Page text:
Life Theme: Active Parenting

One of my life goals is to have an active lifestyle. This takes many forms for me: elite distance running, backpacking, hiking, rock climbing. Corollary to that active lifestyle goal is to raise my family in an active manner.  For me, one of my main parenting goals is to raise my children so they are comfortable and capable in many activities and environments

This is a pretty broad goal, which is intentional. I actually might rephrase it to a life ‘theme.’ Why a theme instead of an exact goal? For starters, I may light up and become giddy at the thought of long run, my husband is more likely to be excited about blasting down tree-filled ski chutes, my elder daughter is excited about the climbing gym, while the younger one just wants to “fish” (swirl sticks) in any body of water. All of these check the box on an active lifestyle, none of them is necessarily more “truly” active than the other. 

Forest ballet.

As parents, it is sometimes intimidating to have so many potential activities (ballet! Ninja gym! Soccer! Hiking!) to choose from for appropriate activities. My husband and I have settled on some basic goals for childhood activities: those that promote body awareness and function, and those that grow life skills. For us right now, that means we include dance (body awareness) and swimming (life skill), with a short stint of soccer (team skills + parental comic relief) for the first time this year. 

I am under no delusion that my children will become competitive dancers, swimmers, or soccer players because I enrolled them in dance at 4 years old. However, I do firmly believe that the fundamental skills they learn in these organized forms of sport will translate into their future active lifestyles and, just as importantly, their confidence in approaching a new activity – be it physical or professional or personal, next week — or in a few decades.

One of the biggest steps I take when bringing my kids into an activity is looking for microgoals for them. No, I don’t use the term ‘microgoal’ with my preschooler.  However, I do work to frame the activities that I find enjoyable in a kid context. These small steps also make the reason we’re out more relevant to their daily life, developmental stage, and play.

The current favorite climbing tree.

For example, my husband’s climbing partner and his son would always show up at the gym armed with lego figures. His son went one day from loving climbing to being terrified (not uncommon for kids). Both men knew it was a good idea to keep climbing, however, “conquer your fear” is also a bit heady for a 5 year old. To reframe ‘climb up the wall’ in a kid-friendly way, my husband snagged one of the lego figures, had the lego man “climb” up the wall until he got “stuck.” Then, the Lego man called the kids’ names plaintively telling them he was stranded and needed their help; it was the kids’ job to “rescue” the lego man. Lego rescue quickly became the favorite part of climbing, with the two 5 year olds racing up the wall to the rescue of the figurine without a second thought.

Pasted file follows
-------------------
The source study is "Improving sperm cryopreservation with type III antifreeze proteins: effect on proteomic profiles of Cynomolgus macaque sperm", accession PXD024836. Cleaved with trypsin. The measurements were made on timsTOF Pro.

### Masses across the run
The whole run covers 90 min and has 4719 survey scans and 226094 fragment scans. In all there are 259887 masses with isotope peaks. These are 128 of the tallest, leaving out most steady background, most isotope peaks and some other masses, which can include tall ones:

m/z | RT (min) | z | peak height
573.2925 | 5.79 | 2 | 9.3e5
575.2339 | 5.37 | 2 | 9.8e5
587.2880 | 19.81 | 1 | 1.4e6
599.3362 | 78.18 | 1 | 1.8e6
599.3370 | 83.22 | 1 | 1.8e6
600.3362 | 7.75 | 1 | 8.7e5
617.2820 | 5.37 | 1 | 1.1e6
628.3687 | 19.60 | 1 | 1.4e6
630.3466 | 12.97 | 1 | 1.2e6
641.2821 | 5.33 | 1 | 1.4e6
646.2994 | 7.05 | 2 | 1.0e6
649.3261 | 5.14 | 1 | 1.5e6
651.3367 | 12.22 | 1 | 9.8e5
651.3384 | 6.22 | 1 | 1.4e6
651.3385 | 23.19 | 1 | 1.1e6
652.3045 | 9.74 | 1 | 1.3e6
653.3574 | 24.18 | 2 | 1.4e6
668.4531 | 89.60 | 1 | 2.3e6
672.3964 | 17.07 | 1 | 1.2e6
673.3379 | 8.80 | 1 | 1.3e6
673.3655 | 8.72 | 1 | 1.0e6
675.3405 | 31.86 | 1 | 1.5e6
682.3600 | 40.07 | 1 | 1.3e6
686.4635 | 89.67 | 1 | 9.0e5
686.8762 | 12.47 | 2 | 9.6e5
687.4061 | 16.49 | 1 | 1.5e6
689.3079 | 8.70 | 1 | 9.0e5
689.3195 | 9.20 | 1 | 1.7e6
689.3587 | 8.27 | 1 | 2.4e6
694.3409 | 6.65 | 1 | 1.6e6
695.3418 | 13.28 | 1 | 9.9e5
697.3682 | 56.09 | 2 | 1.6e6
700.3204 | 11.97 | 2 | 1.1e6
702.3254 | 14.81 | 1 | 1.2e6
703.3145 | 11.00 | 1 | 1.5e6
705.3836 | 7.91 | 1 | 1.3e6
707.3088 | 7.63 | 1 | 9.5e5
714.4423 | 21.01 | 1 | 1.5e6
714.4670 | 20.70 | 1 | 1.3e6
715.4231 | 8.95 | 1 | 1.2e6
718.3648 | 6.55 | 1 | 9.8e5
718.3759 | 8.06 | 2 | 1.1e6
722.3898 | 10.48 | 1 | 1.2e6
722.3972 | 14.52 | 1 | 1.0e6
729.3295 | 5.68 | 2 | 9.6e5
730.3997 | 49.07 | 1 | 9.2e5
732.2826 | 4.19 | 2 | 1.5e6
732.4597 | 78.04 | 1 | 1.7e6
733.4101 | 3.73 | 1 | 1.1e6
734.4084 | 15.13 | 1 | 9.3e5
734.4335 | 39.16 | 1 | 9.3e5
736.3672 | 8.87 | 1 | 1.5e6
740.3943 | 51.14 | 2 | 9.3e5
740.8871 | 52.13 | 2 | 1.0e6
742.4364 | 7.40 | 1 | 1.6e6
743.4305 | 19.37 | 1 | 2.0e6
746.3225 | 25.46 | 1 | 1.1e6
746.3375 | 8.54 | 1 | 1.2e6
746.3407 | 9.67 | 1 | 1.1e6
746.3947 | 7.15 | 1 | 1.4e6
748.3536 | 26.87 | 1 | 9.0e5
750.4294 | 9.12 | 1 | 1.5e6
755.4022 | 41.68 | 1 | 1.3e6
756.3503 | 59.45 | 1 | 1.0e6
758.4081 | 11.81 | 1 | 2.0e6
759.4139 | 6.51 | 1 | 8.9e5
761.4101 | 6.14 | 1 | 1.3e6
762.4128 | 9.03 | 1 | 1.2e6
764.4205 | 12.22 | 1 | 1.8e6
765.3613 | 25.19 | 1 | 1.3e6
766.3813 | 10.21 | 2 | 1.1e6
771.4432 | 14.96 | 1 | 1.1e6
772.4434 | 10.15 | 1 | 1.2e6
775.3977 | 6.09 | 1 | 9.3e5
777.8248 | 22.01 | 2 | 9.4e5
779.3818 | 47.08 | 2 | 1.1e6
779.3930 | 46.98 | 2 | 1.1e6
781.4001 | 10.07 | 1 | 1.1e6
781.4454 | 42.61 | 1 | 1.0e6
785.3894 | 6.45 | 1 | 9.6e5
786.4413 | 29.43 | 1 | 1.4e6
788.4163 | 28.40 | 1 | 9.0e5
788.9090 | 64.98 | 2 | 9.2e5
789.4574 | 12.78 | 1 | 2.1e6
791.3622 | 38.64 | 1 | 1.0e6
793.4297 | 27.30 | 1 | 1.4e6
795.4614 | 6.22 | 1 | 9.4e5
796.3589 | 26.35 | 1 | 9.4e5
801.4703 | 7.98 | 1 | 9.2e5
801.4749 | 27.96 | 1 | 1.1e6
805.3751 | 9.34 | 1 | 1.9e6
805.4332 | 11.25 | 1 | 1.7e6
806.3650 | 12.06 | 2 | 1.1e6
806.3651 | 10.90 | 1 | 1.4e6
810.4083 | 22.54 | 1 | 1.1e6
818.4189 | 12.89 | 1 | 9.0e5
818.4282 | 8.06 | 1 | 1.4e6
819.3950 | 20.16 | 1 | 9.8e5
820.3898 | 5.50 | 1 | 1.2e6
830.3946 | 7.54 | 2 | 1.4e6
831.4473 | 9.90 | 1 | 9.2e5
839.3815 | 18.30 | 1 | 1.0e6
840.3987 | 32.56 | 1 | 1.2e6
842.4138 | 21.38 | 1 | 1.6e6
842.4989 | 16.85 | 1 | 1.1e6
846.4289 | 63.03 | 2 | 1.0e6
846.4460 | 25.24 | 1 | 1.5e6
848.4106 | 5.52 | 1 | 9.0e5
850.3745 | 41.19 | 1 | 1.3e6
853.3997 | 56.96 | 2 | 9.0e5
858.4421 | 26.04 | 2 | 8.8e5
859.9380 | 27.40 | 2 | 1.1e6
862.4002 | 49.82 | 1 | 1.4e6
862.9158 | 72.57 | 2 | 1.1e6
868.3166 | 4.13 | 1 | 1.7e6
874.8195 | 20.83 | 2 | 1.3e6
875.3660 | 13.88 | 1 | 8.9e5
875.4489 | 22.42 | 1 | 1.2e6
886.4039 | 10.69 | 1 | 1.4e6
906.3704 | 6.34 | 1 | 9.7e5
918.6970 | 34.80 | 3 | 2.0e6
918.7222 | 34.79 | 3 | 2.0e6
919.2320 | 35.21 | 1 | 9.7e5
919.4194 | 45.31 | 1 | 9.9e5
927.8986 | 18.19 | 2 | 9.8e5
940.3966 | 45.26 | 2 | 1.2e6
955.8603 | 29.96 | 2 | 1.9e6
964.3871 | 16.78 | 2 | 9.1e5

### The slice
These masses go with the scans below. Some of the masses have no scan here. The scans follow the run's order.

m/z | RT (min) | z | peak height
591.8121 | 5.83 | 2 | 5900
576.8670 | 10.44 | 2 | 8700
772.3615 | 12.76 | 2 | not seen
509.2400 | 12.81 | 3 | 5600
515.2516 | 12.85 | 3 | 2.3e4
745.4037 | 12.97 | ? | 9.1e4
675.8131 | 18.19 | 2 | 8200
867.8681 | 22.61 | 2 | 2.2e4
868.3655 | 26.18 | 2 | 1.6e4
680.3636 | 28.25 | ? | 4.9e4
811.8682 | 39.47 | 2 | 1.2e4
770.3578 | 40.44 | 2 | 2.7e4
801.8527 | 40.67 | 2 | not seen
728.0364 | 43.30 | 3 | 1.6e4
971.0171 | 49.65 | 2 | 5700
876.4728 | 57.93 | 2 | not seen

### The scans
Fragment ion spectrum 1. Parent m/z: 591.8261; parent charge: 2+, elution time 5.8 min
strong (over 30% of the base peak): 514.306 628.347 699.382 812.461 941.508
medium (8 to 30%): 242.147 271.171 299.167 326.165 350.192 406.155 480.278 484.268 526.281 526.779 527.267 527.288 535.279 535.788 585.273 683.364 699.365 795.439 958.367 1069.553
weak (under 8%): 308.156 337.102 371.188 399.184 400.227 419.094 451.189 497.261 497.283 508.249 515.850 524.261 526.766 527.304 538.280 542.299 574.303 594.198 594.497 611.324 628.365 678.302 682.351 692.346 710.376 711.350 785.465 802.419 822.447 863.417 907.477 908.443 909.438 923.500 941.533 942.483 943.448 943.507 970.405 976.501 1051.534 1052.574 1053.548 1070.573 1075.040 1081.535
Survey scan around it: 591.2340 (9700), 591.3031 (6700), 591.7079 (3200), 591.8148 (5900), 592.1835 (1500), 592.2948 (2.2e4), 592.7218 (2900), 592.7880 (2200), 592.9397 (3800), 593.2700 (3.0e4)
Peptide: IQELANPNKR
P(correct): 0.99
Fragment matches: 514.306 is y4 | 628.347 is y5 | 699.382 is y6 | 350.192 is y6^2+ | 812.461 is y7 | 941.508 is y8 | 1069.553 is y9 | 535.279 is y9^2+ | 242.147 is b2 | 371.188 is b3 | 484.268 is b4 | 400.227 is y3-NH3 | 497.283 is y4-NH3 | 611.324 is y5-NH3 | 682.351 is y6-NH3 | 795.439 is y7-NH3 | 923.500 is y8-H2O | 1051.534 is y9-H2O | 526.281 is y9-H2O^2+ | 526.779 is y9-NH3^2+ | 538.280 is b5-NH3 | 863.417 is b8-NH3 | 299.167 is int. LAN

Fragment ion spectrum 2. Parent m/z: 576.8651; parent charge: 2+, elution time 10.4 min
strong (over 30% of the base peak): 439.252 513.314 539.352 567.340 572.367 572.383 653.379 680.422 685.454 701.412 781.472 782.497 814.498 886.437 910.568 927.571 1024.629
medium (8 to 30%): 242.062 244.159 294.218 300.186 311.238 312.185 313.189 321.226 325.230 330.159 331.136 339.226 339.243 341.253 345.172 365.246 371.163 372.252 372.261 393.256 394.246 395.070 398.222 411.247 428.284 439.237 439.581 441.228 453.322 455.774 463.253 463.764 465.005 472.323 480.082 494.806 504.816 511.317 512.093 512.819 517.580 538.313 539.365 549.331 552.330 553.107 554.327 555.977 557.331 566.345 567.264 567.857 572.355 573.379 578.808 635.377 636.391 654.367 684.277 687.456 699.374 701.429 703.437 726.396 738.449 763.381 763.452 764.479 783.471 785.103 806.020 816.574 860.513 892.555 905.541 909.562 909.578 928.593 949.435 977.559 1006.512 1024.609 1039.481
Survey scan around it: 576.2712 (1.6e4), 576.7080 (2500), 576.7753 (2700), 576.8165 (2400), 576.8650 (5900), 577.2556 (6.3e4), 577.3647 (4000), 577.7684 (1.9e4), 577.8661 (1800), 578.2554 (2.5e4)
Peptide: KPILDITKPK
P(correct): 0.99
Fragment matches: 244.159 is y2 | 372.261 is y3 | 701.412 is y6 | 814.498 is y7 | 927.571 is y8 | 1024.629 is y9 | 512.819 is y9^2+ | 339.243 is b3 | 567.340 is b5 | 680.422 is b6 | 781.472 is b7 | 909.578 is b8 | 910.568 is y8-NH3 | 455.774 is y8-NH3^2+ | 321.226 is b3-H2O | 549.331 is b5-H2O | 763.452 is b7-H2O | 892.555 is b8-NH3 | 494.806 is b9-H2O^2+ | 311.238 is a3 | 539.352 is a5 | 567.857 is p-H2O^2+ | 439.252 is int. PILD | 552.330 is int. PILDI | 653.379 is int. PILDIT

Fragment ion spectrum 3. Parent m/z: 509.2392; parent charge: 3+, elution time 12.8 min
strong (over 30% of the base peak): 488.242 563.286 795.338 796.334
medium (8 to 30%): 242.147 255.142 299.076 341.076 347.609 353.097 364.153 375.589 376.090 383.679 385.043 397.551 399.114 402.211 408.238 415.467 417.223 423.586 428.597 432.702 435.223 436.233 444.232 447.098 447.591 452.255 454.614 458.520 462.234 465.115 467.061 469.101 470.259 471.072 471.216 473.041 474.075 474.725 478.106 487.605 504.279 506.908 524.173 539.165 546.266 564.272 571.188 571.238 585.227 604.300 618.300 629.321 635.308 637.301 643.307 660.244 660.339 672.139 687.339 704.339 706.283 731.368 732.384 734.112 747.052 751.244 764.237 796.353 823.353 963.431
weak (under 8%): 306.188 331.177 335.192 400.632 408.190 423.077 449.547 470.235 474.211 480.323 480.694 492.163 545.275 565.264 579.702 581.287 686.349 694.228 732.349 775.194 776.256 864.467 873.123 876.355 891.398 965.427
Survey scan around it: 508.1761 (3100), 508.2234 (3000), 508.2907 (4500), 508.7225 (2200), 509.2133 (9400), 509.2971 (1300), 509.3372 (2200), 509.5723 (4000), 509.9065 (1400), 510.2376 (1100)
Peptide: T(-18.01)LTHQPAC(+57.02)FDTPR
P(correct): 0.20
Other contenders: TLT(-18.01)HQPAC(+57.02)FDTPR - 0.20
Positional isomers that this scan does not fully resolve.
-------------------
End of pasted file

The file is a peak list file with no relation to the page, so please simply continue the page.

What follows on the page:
Not my work, but check out Alex Legos on Instagram @Alex_Legos for more!

Framing an activity you love in a way that resonates with kids (or even adults, too!) can take some creative thinking. While I might intrinsically know that a hike in the woods calms and inspires me, my kiddos might see no point in ‘just walking on the trail’ when they could instead be climbing a tree or boulder near the trailhead. We most often blend activity perspectives: let’s walk a bit  (mom) to a special climbing tree (kids), or let’s snowshoe this funny-shaped loop (mom) and then spend most of our afternoon sledding (kids). Having a little of both shows the myriad of potential ways to be ‘active.’ It also pushes my kids to test themselves in terms of patience, planning, and enjoyment with the outing. I also am able to enjoy an activity in a whole new way: through the eyes of my young daughters. 

Snow smiles: done snowshoeing, time to sled!

Sometimes I miss the full-body exhaustion of an all-day 15 mile hike when instead I have meandered, hobbit-style, a mile or so with breaks for second breakfast, elevensies, lunch, and tea; however, I know that in only a few years, my daughters will be blazing through those 15 mile lunches, taking “scenic rest stops” just so I can catch up. Onward to a lifetime of outdoor adventuring together! 

I’ll be exploring this theme in upcoming posts. Have any favorite active parents? I’d love to know them, and please share this post and comment below!

One thought on “Life Theme: Active Parenting

  1. Pingback: Flexibility – Bun on the Run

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